Spooky September Challenge: Campfire stories? Nah!

Spooky September Challenge

Today’s Spooky September Challenge was supposed to be my favourite campfire story, but anyone who knows me well enough is aware that I don’t camp.  I haven’t been camping for about fifteen years now, and that last time was supposed to teach me about all the awesome things I’ve missed out on, not being a camper. It was cold and rained almost the entire trip. Seriously. We had to go back into town to get a tarp because nobody brought one. Not my best weekend – only salvaged by good company.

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Don’t Panic!

Meet my buddy Max

Max is a Phrenology head. He is currently modelling Robin’s Bowler hat and 2-Row Noro Scarf (Robin accused me of dressing Max up, but I maintain it’s to keep the hat from getting crushed). Max sits in our front hallway, where he can greet people as they come through the door.  Eventually, I will have a hat for every season for him. Until then, he makes a great hat-stand for the Bowler. Max is going to help me out today by modelling my latest finished project: my Noro 2-Row HitchHiker (Pattern by Martina Behm).

It isn’t blocked, but it’s nice and big. I’ve tried it on and it actually wraps around my shoulders and can be loosely tied in front with enough of a tail hanging down to look cheerily jaunty. It’s warm, too. It’s going to make a really nice, warm, small wrap. I cast off using Jeni’s Surprisingly Stretchy Castoff (or at least, my version of it). Makes me wonder how big this scarf will be when I finally get around to blocking it.

I also really love the colours. I’ve probably mentioned that before, but the colour vs white striped look is very pretty together.  Definitely a woman’s scarf.  Can’t see the Husbeast stealing it (though if I re-knit the scarf in manly colours, all bets might be off, and it definitely IS something I’m considering).

And yes. I’ve already cast on another one.  Did I mention I like this pattern?  I like this pattern.  Best (approximately) 4 bucks spent evar (well, if I was paying the individual price. I actually bought the 4-pattern collection for about $13, which is what 11 Euros translated to at the time).


(I apologize for the grainy-ness of the photos. I’ve found that my iPod can sometimes take the best photos ever in the lowest light possible, but the resulting quality is unpredictable. I’d have hooked up my digital camera, but wasn’t sure the batteries were working & I didn’t have a transfer cable handy).

Moar Stripes

I have a weird feeling that this scarf/shawlette may actually fit me. I’m also impressed with the camera in my iPod (it’s been handy, and doesn’t seem to distort colour the way my cell phone recently has).

The “point” of the scarf (and thus the current “middle” of the scarf) is up on the stool. That stuff hanging down? That’s one full side of the scarf. This puppy is going to be long.

Because, you see, I’m only halfway through both balls of yarn. Sure, you can’t see them to scale with anything but each other, but trust me…I’ve got another couple of days of happy, care-free knitting before I have to make decisions about what I could/should be knitting on next **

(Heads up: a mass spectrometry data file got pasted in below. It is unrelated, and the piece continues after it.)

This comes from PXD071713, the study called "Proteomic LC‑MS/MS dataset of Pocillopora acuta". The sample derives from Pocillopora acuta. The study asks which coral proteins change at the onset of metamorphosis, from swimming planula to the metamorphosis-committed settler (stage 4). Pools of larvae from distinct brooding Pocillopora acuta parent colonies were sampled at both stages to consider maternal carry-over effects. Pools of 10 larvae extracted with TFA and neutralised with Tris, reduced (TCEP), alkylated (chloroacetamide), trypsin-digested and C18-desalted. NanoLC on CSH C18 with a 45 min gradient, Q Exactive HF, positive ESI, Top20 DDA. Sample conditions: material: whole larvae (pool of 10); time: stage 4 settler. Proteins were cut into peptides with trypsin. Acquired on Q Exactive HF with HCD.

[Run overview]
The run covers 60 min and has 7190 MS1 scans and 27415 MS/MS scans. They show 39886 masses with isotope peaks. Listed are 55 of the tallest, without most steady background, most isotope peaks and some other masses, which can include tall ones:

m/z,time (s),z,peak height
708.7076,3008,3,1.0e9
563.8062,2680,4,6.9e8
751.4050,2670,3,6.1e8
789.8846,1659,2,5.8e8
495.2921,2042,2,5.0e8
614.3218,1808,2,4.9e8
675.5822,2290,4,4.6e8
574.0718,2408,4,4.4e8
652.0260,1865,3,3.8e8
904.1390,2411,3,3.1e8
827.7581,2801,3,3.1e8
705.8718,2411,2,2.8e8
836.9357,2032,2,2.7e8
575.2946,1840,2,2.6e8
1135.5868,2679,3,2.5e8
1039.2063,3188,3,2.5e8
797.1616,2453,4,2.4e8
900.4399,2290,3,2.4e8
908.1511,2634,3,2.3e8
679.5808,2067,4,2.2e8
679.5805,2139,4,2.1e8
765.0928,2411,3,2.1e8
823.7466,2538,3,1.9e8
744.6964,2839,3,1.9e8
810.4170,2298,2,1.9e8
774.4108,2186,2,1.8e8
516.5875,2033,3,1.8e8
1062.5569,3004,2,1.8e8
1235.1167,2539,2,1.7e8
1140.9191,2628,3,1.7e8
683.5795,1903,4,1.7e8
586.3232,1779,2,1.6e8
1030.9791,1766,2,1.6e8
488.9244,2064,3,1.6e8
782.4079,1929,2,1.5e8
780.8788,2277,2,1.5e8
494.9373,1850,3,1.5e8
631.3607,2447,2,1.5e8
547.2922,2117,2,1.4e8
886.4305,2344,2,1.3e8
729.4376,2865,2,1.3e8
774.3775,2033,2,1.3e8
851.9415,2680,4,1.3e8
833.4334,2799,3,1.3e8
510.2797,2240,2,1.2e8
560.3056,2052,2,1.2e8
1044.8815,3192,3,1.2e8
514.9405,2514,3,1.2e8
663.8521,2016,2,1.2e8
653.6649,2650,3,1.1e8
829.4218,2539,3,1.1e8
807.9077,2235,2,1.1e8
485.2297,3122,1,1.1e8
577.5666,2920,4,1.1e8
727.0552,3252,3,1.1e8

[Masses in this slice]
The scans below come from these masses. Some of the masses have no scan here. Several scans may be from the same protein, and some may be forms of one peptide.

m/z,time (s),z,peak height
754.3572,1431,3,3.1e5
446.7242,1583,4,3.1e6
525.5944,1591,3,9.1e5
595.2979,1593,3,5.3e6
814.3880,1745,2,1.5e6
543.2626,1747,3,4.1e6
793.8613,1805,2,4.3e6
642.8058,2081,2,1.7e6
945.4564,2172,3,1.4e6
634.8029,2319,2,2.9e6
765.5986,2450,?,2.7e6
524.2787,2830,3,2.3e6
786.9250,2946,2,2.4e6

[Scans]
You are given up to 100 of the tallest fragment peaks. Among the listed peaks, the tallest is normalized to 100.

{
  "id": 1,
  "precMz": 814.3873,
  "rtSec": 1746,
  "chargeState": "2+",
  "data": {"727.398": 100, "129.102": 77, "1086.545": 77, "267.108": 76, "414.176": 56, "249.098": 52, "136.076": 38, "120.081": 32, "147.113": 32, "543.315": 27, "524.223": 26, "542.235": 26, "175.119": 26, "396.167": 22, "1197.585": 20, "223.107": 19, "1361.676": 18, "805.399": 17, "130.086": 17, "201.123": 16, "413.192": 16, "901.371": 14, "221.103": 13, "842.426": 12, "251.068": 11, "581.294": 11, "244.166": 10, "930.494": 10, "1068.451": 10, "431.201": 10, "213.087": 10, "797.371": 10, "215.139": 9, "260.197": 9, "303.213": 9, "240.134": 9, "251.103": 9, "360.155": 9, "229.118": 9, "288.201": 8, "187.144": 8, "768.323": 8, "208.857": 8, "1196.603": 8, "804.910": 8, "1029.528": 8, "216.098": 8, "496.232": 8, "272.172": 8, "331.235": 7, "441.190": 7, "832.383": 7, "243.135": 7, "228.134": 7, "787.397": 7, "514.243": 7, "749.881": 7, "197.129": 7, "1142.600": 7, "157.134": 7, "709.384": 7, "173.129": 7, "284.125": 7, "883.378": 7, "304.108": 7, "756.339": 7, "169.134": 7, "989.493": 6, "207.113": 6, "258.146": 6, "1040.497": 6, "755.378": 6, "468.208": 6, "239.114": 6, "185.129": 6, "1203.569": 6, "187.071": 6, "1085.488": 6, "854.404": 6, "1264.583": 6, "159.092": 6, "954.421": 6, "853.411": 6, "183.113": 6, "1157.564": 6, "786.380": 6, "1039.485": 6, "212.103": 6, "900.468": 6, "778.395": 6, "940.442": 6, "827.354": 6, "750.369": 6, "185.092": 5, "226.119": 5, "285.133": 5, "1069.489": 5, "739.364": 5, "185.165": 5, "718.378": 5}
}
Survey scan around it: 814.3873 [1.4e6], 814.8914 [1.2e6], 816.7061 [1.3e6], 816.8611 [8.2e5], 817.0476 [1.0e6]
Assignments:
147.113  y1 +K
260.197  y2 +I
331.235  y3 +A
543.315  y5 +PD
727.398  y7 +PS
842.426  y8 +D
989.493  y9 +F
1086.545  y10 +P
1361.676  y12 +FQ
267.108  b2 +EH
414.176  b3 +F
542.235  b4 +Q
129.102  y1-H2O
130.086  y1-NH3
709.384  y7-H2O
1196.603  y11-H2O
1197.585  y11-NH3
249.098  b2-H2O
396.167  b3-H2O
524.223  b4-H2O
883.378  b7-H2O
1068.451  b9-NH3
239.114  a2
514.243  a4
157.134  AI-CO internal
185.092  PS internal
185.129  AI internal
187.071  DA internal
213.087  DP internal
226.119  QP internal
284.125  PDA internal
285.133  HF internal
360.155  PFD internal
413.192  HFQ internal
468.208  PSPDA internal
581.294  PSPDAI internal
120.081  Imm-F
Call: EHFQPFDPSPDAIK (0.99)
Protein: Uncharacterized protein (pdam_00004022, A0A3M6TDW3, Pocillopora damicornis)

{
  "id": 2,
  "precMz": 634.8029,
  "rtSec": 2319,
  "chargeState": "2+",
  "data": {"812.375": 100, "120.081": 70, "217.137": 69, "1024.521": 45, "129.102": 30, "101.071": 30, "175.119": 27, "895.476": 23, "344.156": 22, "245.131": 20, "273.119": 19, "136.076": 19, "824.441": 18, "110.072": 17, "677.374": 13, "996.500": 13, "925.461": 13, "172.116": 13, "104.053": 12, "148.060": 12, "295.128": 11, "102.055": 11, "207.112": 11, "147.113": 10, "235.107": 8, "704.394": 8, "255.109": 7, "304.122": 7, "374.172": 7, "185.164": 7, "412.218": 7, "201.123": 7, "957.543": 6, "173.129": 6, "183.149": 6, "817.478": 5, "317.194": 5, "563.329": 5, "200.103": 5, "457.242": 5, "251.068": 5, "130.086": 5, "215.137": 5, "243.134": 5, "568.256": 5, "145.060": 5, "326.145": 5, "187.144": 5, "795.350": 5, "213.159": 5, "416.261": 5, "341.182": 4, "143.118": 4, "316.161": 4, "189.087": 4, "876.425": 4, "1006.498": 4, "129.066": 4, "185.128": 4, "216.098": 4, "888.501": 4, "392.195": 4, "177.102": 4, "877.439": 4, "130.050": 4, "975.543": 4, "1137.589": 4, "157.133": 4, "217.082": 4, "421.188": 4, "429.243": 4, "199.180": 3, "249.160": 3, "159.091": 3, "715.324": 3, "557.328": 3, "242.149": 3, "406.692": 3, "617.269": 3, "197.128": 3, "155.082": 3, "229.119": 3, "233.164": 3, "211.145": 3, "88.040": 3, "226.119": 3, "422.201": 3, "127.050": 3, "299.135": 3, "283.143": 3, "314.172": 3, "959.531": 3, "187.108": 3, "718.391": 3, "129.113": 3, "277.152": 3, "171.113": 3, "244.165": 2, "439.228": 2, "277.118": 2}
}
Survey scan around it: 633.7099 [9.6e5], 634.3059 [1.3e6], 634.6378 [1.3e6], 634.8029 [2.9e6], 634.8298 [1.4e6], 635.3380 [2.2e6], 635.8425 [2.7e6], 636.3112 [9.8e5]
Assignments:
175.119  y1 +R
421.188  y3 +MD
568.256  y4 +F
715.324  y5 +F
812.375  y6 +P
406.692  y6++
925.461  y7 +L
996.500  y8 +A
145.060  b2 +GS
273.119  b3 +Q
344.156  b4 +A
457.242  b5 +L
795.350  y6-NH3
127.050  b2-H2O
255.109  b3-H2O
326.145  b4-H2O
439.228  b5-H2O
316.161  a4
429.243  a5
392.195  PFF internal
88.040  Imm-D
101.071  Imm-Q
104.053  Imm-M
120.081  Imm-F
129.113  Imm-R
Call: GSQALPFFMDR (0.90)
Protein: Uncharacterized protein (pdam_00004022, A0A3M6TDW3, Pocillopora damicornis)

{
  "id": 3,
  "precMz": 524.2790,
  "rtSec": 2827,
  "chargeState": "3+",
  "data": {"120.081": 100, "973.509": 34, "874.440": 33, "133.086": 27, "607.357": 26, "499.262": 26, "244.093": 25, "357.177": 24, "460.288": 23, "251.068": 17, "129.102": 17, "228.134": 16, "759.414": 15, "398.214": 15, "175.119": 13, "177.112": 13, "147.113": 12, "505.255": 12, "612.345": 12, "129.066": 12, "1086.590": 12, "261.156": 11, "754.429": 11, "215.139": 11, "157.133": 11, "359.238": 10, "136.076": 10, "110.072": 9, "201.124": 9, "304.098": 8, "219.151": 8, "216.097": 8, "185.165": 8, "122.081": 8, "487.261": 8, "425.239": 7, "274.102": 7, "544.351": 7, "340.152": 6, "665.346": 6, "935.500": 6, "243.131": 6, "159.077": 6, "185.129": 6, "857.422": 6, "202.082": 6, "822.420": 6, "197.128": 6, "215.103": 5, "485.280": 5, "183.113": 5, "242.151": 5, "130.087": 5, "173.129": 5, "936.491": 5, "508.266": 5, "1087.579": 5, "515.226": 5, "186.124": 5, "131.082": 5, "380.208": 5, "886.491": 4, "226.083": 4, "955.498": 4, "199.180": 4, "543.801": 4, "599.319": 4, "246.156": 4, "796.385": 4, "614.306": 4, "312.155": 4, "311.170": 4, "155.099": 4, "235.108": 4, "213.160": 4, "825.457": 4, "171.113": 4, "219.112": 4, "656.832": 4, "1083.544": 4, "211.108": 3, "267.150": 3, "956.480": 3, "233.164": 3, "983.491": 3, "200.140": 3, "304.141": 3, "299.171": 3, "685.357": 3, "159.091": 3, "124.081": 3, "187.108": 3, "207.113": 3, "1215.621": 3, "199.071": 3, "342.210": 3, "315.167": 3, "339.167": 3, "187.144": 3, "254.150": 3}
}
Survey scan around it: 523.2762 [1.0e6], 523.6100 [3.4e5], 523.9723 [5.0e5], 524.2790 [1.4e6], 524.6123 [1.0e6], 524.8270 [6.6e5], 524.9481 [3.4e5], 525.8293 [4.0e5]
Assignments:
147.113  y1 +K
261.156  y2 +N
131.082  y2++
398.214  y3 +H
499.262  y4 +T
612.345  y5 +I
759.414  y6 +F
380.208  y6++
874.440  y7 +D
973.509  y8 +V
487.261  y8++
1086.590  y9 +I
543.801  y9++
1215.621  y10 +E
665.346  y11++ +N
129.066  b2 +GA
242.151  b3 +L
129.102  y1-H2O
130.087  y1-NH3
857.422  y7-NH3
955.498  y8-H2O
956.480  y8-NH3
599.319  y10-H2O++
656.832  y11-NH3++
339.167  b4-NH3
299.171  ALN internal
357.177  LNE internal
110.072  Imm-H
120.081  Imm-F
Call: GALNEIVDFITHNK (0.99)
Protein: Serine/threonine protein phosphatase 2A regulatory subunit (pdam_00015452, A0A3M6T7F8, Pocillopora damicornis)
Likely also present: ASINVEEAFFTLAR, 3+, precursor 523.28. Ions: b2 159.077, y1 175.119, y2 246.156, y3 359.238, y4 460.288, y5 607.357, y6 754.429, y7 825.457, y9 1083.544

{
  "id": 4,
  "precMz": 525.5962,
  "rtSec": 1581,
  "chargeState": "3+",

I love shawlettes, but I have to say that the wearing of them is horribly skewed towards skinny/”Normal” sized ladies. I’m sure that blocking wires could be my best friend when it comes to this issue, but I never feel that my shawlettes are quite long enough. And if you keep knitting on them, they just seem to get deeper, rather than getting longer in the arms. I admit it…I’m fat. I have more neck and shoulder area to cover, and I’d rather not look like I’m trying to wear something made for a toddler. This particular design, with it’s elongated shape, might be one of those shawls that actually fits.

It’s also really really warm. I realized this as I was bringing it back into the house, draped over my arm. The Weather Network says that it’s 14 degrees out there (57 degrees for non-Canadians who don’t believe in Celsius), and the area the scarf was covering was starting to get a couple of heat prickles. Say what I will about Noro, they know how to make yarn to keep you cozy. This will definitely be a fall/winter scarf.


**The Yarn Harlot expounded on her Inner Knitter today, and pretty much got mine bang-on. Except that mine’s a couple of years older, going on a Siouxie and The Banshees/The Cure jag, and has been cranky at me for the past 7 years that she’s been unable to indulge her craving for a clove cigarette.

Don’t Panic

Remember this?

It’s been ripped back and now being knit as such:

May I just say that I’m loving the HitchHiker pattern by Martina Behm?  And that I’m particularly loving it as a Noro striped-scarf?

I’m also thinking that the pattern might be a good knit for some of my completed handspun. It’s definitely worth a try!  And will probably go faster than juggling two balls of yarn at the same time. Thinking that if I’m not tired of the pattern by the time I’m done this scarf, it may go on the list of upcoming projects 😀